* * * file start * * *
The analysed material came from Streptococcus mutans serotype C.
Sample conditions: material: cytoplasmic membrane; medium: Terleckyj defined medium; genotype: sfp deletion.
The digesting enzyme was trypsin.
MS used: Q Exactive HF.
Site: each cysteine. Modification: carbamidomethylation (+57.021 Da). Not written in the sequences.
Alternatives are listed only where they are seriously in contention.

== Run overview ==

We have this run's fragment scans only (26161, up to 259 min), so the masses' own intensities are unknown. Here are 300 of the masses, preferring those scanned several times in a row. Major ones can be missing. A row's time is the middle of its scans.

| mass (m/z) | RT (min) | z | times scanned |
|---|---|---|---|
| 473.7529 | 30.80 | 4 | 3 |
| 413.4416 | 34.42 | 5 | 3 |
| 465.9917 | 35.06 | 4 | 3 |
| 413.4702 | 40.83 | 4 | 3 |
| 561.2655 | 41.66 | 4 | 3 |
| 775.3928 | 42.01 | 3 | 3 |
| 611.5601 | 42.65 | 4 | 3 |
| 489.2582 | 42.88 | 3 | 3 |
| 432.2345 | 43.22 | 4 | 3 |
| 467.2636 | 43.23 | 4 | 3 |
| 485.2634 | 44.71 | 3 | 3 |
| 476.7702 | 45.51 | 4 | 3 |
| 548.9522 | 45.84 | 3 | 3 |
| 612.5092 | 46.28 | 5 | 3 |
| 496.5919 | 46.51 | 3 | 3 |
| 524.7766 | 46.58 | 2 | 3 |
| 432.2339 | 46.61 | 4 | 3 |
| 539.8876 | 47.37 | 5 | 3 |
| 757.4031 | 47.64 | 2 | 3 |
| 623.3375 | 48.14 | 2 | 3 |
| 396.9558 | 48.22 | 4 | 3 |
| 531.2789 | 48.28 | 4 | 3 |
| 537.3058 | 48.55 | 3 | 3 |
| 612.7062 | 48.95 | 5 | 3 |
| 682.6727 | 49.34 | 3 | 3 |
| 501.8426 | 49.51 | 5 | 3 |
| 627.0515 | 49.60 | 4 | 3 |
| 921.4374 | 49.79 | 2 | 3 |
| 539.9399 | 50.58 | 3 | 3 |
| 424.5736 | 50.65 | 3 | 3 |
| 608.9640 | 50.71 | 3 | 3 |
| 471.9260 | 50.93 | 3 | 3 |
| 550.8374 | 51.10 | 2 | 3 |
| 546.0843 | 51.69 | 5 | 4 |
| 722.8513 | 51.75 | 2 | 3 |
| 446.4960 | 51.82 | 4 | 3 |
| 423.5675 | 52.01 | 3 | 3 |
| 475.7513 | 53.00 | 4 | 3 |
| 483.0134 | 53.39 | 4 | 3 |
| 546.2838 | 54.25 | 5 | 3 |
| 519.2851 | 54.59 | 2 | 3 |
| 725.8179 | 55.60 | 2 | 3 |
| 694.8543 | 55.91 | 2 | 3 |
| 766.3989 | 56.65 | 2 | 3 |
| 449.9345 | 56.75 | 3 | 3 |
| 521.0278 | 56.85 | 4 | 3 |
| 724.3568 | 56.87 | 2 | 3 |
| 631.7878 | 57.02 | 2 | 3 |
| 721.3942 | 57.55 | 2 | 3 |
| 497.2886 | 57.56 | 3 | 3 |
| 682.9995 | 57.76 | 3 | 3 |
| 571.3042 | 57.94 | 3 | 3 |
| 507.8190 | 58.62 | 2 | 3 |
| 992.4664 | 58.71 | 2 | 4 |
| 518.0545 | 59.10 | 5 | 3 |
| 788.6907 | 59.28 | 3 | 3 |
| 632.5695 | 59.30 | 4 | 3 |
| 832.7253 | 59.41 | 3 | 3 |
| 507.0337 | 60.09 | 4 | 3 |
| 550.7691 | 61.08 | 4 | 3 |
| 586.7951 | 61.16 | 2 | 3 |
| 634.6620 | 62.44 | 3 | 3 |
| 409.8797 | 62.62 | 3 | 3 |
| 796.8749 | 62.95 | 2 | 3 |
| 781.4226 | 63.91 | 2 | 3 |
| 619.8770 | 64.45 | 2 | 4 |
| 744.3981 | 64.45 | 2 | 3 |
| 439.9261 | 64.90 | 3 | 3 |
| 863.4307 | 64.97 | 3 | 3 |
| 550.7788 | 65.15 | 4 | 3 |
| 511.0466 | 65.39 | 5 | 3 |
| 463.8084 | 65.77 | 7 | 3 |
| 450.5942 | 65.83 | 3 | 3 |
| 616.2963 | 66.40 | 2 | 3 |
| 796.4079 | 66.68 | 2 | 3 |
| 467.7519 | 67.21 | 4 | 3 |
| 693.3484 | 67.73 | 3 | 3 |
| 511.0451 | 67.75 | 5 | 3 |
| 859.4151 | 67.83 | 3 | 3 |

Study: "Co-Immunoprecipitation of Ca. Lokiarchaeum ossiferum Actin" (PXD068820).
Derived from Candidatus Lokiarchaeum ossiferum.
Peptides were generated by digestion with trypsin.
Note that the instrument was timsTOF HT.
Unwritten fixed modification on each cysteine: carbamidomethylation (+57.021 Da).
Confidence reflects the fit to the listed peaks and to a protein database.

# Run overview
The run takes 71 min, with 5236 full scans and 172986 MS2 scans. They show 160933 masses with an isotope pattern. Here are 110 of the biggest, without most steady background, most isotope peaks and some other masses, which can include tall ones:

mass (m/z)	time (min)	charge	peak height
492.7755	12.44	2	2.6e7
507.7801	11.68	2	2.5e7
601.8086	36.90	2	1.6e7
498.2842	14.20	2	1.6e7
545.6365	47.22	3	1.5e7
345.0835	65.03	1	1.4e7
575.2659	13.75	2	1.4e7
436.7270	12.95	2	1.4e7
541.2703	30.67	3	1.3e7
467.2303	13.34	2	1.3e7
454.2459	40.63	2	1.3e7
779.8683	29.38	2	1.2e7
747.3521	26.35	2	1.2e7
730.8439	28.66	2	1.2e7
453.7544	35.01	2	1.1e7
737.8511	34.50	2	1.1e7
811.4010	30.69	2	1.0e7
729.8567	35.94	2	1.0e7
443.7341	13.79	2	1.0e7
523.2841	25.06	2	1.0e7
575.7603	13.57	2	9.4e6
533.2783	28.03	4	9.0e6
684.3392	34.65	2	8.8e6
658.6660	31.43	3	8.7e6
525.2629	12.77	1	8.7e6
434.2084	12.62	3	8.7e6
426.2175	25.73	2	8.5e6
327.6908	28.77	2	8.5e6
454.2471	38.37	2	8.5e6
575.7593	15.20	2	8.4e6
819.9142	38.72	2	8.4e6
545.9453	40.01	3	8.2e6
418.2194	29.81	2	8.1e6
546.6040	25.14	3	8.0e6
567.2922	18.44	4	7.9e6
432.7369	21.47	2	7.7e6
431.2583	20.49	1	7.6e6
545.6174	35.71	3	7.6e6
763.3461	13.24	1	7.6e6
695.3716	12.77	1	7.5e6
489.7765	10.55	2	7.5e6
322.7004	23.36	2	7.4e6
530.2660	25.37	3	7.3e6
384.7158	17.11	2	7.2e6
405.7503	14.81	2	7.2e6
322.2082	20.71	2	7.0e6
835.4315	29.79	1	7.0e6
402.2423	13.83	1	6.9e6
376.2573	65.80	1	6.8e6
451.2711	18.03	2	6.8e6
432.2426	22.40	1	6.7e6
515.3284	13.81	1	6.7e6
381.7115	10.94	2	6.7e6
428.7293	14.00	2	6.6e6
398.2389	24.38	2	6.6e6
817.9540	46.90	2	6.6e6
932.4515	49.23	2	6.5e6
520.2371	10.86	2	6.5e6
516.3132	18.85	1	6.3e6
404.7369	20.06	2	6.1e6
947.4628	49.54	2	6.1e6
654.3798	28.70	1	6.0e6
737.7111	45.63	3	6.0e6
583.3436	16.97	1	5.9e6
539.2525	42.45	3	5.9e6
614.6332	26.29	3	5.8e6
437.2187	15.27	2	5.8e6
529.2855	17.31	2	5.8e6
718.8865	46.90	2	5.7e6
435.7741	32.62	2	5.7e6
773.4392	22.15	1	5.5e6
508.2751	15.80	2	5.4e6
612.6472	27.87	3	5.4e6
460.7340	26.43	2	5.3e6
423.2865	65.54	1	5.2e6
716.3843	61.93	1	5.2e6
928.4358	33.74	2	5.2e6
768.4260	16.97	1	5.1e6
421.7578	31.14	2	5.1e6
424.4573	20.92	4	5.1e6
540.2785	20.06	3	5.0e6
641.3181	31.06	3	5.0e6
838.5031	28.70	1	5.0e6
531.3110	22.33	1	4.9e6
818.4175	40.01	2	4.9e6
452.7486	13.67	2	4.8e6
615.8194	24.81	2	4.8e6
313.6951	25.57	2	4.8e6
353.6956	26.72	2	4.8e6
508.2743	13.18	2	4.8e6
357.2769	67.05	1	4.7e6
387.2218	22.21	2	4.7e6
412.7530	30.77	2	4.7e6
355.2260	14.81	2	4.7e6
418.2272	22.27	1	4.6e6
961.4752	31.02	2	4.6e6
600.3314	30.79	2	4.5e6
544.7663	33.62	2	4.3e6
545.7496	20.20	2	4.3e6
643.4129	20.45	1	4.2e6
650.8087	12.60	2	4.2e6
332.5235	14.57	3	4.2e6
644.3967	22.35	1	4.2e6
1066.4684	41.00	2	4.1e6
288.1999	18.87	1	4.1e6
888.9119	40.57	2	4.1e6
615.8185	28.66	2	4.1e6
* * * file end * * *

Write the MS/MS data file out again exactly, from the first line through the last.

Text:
The analysed material came from Streptococcus mutans serotype C.
Sample conditions: material: cytoplasmic membrane; medium: Terleckyj defined medium; genotype: sfp deletion.
The digesting enzyme was trypsin.
MS used: Q Exactive HF.
Site: each cysteine. Modification: carbamidomethylation (+57.021 Da). Not written in the sequences.
Alternatives are listed only where they are seriously in contention.

== Run overview ==

We have this run's fragment scans only (26161, up to 259 min), so the masses' own intensities are unknown. Here are 300 of the masses, preferring those scanned several times in a row. Major ones can be missing. A row's time is the middle of its scans.

| mass (m/z) | RT (min) | z | times scanned |
|---|---|---|---|
| 473.7529 | 30.80 | 4 | 3 |
| 413.4416 | 34.42 | 5 | 3 |
| 465.9917 | 35.06 | 4 | 3 |
| 413.4702 | 40.83 | 4 | 3 |
| 561.2655 | 41.66 | 4 | 3 |
| 775.3928 | 42.01 | 3 | 3 |
| 611.5601 | 42.65 | 4 | 3 |
| 489.2582 | 42.88 | 3 | 3 |
| 432.2345 | 43.22 | 4 | 3 |
| 467.2636 | 43.23 | 4 | 3 |
| 485.2634 | 44.71 | 3 | 3 |
| 476.7702 | 45.51 | 4 | 3 |
| 548.9522 | 45.84 | 3 | 3 |
| 612.5092 | 46.28 | 5 | 3 |
| 496.5919 | 46.51 | 3 | 3 |
| 524.7766 | 46.58 | 2 | 3 |
| 432.2339 | 46.61 | 4 | 3 |
| 539.8876 | 47.37 | 5 | 3 |
| 757.4031 | 47.64 | 2 | 3 |
| 623.3375 | 48.14 | 2 | 3 |
| 396.9558 | 48.22 | 4 | 3 |
| 531.2789 | 48.28 | 4 | 3 |
| 537.3058 | 48.55 | 3 | 3 |
| 612.7062 | 48.95 | 5 | 3 |
| 682.6727 | 49.34 | 3 | 3 |
| 501.8426 | 49.51 | 5 | 3 |
| 627.0515 | 49.60 | 4 | 3 |
| 921.4374 | 49.79 | 2 | 3 |
| 539.9399 | 50.58 | 3 | 3 |
| 424.5736 | 50.65 | 3 | 3 |
| 608.9640 | 50.71 | 3 | 3 |
| 471.9260 | 50.93 | 3 | 3 |
| 550.8374 | 51.10 | 2 | 3 |
| 546.0843 | 51.69 | 5 | 4 |
| 722.8513 | 51.75 | 2 | 3 |
| 446.4960 | 51.82 | 4 | 3 |
| 423.5675 | 52.01 | 3 | 3 |
| 475.7513 | 53.00 | 4 | 3 |
| 483.0134 | 53.39 | 4 | 3 |
| 546.2838 | 54.25 | 5 | 3 |
| 519.2851 | 54.59 | 2 | 3 |
| 725.8179 | 55.60 | 2 | 3 |
| 694.8543 | 55.91 | 2 | 3 |
| 766.3989 | 56.65 | 2 | 3 |
| 449.9345 | 56.75 | 3 | 3 |
| 521.0278 | 56.85 | 4 | 3 |
| 724.3568 | 56.87 | 2 | 3 |
| 631.7878 | 57.02 | 2 | 3 |
| 721.3942 | 57.55 | 2 | 3 |
| 497.2886 | 57.56 | 3 | 3 |
| 682.9995 | 57.76 | 3 | 3 |
| 571.3042 | 57.94 | 3 | 3 |
| 507.8190 | 58.62 | 2 | 3 |
| 992.4664 | 58.71 | 2 | 4 |
| 518.0545 | 59.10 | 5 | 3 |
| 788.6907 | 59.28 | 3 | 3 |
| 632.5695 | 59.30 | 4 | 3 |
| 832.7253 | 59.41 | 3 | 3 |
| 507.0337 | 60.09 | 4 | 3 |
| 550.7691 | 61.08 | 4 | 3 |
| 586.7951 | 61.16 | 2 | 3 |
| 634.6620 | 62.44 | 3 | 3 |
| 409.8797 | 62.62 | 3 | 3 |
| 796.8749 | 62.95 | 2 | 3 |
| 781.4226 | 63.91 | 2 | 3 |
| 619.8770 | 64.45 | 2 | 4 |
| 744.3981 | 64.45 | 2 | 3 |
| 439.9261 | 64.90 | 3 | 3 |
| 863.4307 | 64.97 | 3 | 3 |
| 550.7788 | 65.15 | 4 | 3 |
| 511.0466 | 65.39 | 5 | 3 |
| 463.8084 | 65.77 | 7 | 3 |
| 450.5942 | 65.83 | 3 | 3 |
| 616.2963 | 66.40 | 2 | 3 |
| 796.4079 | 66.68 | 2 | 3 |
| 467.7519 | 67.21 | 4 | 3 |
| 693.3484 | 67.73 | 3 | 3 |
| 511.0451 | 67.75 | 5 | 3 |
| 859.4151 | 67.83 | 3 | 3 |

Study: "Co-Immunoprecipitation of Ca. Lokiarchaeum ossiferum Actin" (PXD068820).
Derived from Candidatus Lokiarchaeum ossiferum.
Peptides were generated by digestion with trypsin.
Note that the instrument was timsTOF HT.
Unwritten fixed modification on each cysteine: carbamidomethylation (+57.021 Da).
Confidence reflects the fit to the listed peaks and to a protein database.

# Run overview
The run takes 71 min, with 5236 full scans and 172986 MS2 scans. They show 160933 masses with an isotope pattern. Here are 110 of the biggest, without most steady background, most isotope peaks and some other masses, which can include tall ones:

mass (m/z)	time (min)	charge	peak height
492.7755	12.44	2	2.6e7
507.7801	11.68	2	2.5e7
601.8086	36.90	2	1.6e7
498.2842	14.20	2	1.6e7
545.6365	47.22	3	1.5e7
345.0835	65.03	1	1.4e7
575.2659	13.75	2	1.4e7
436.7270	12.95	2	1.4e7
541.2703	30.67	3	1.3e7
467.2303	13.34	2	1.3e7
454.2459	40.63	2	1.3e7
779.8683	29.38	2	1.2e7
747.3521	26.35	2	1.2e7
730.8439	28.66	2	1.2e7
453.7544	35.01	2	1.1e7
737.8511	34.50	2	1.1e7
811.4010	30.69	2	1.0e7
729.8567	35.94	2	1.0e7
443.7341	13.79	2	1.0e7
523.2841	25.06	2	1.0e7
575.7603	13.57	2	9.4e6
533.2783	28.03	4	9.0e6
684.3392	34.65	2	8.8e6
658.6660	31.43	3	8.7e6
525.2629	12.77	1	8.7e6
434.2084	12.62	3	8.7e6
426.2175	25.73	2	8.5e6
327.6908	28.77	2	8.5e6
454.2471	38.37	2	8.5e6
575.7593	15.20	2	8.4e6
819.9142	38.72	2	8.4e6
545.9453	40.01	3	8.2e6
418.2194	29.81	2	8.1e6
546.6040	25.14	3	8.0e6
567.2922	18.44	4	7.9e6
432.7369	21.47	2	7.7e6
431.2583	20.49	1	7.6e6
545.6174	35.71	3	7.6e6
763.3461	13.24	1	7.6e6
695.3716	12.77	1	7.5e6
489.7765	10.55	2	7.5e6
322.7004	23.36	2	7.4e6
530.2660	25.37	3	7.3e6
384.7158	17.11	2	7.2e6
405.7503	14.81	2	7.2e6
322.2082	20.71	2	7.0e6
835.4315	29.79	1	7.0e6
402.2423	13.83	1	6.9e6
376.2573	65.80	1	6.8e6
451.2711	18.03	2	6.8e6
432.2426	22.40	1	6.7e6
515.3284	13.81	1	6.7e6
381.7115	10.94	2	6.7e6
428.7293	14.00	2	6.6e6
398.2389	24.38	2	6.6e6
817.9540	46.90	2	6.6e6
932.4515	49.23	2	6.5e6
520.2371	10.86	2	6.5e6
516.3132	18.85	1	6.3e6
404.7369	20.06	2	6.1e6
947.4628	49.54	2	6.1e6
654.3798	28.70	1	6.0e6
737.7111	45.63	3	6.0e6
583.3436	16.97	1	5.9e6
539.2525	42.45	3	5.9e6
614.6332	26.29	3	5.8e6
437.2187	15.27	2	5.8e6
529.2855	17.31	2	5.8e6
718.8865	46.90	2	5.7e6
435.7741	32.62	2	5.7e6
773.4392	22.15	1	5.5e6
508.2751	15.80	2	5.4e6
612.6472	27.87	3	5.4e6
460.7340	26.43	2	5.3e6
423.2865	65.54	1	5.2e6
716.3843	61.93	1	5.2e6
928.4358	33.74	2	5.2e6
768.4260	16.97	1	5.1e6
421.7578	31.14	2	5.1e6
424.4573	20.92	4	5.1e6
540.2785	20.06	3	5.0e6
641.3181	31.06	3	5.0e6
838.5031	28.70	1	5.0e6
531.3110	22.33	1	4.9e6
818.4175	40.01	2	4.9e6
452.7486	13.67	2	4.8e6
615.8194	24.81	2	4.8e6
313.6951	25.57	2	4.8e6
353.6956	26.72	2	4.8e6
508.2743	13.18	2	4.8e6
357.2769	67.05	1	4.7e6
387.2218	22.21	2	4.7e6
412.7530	30.77	2	4.7e6
355.2260	14.81	2	4.7e6
418.2272	22.27	1	4.6e6
961.4752	31.02	2	4.6e6
600.3314	30.79	2	4.5e6
544.7663	33.62	2	4.3e6
545.7496	20.20	2	4.3e6
643.4129	20.45	1	4.2e6
650.8087	12.60	2	4.2e6
332.5235	14.57	3	4.2e6
644.3967	22.35	1	4.2e6
1066.4684	41.00	2	4.1e6
288.1999	18.87	1	4.1e6
888.9119	40.57	2	4.1e6
615.8185	28.66	2	4.1e6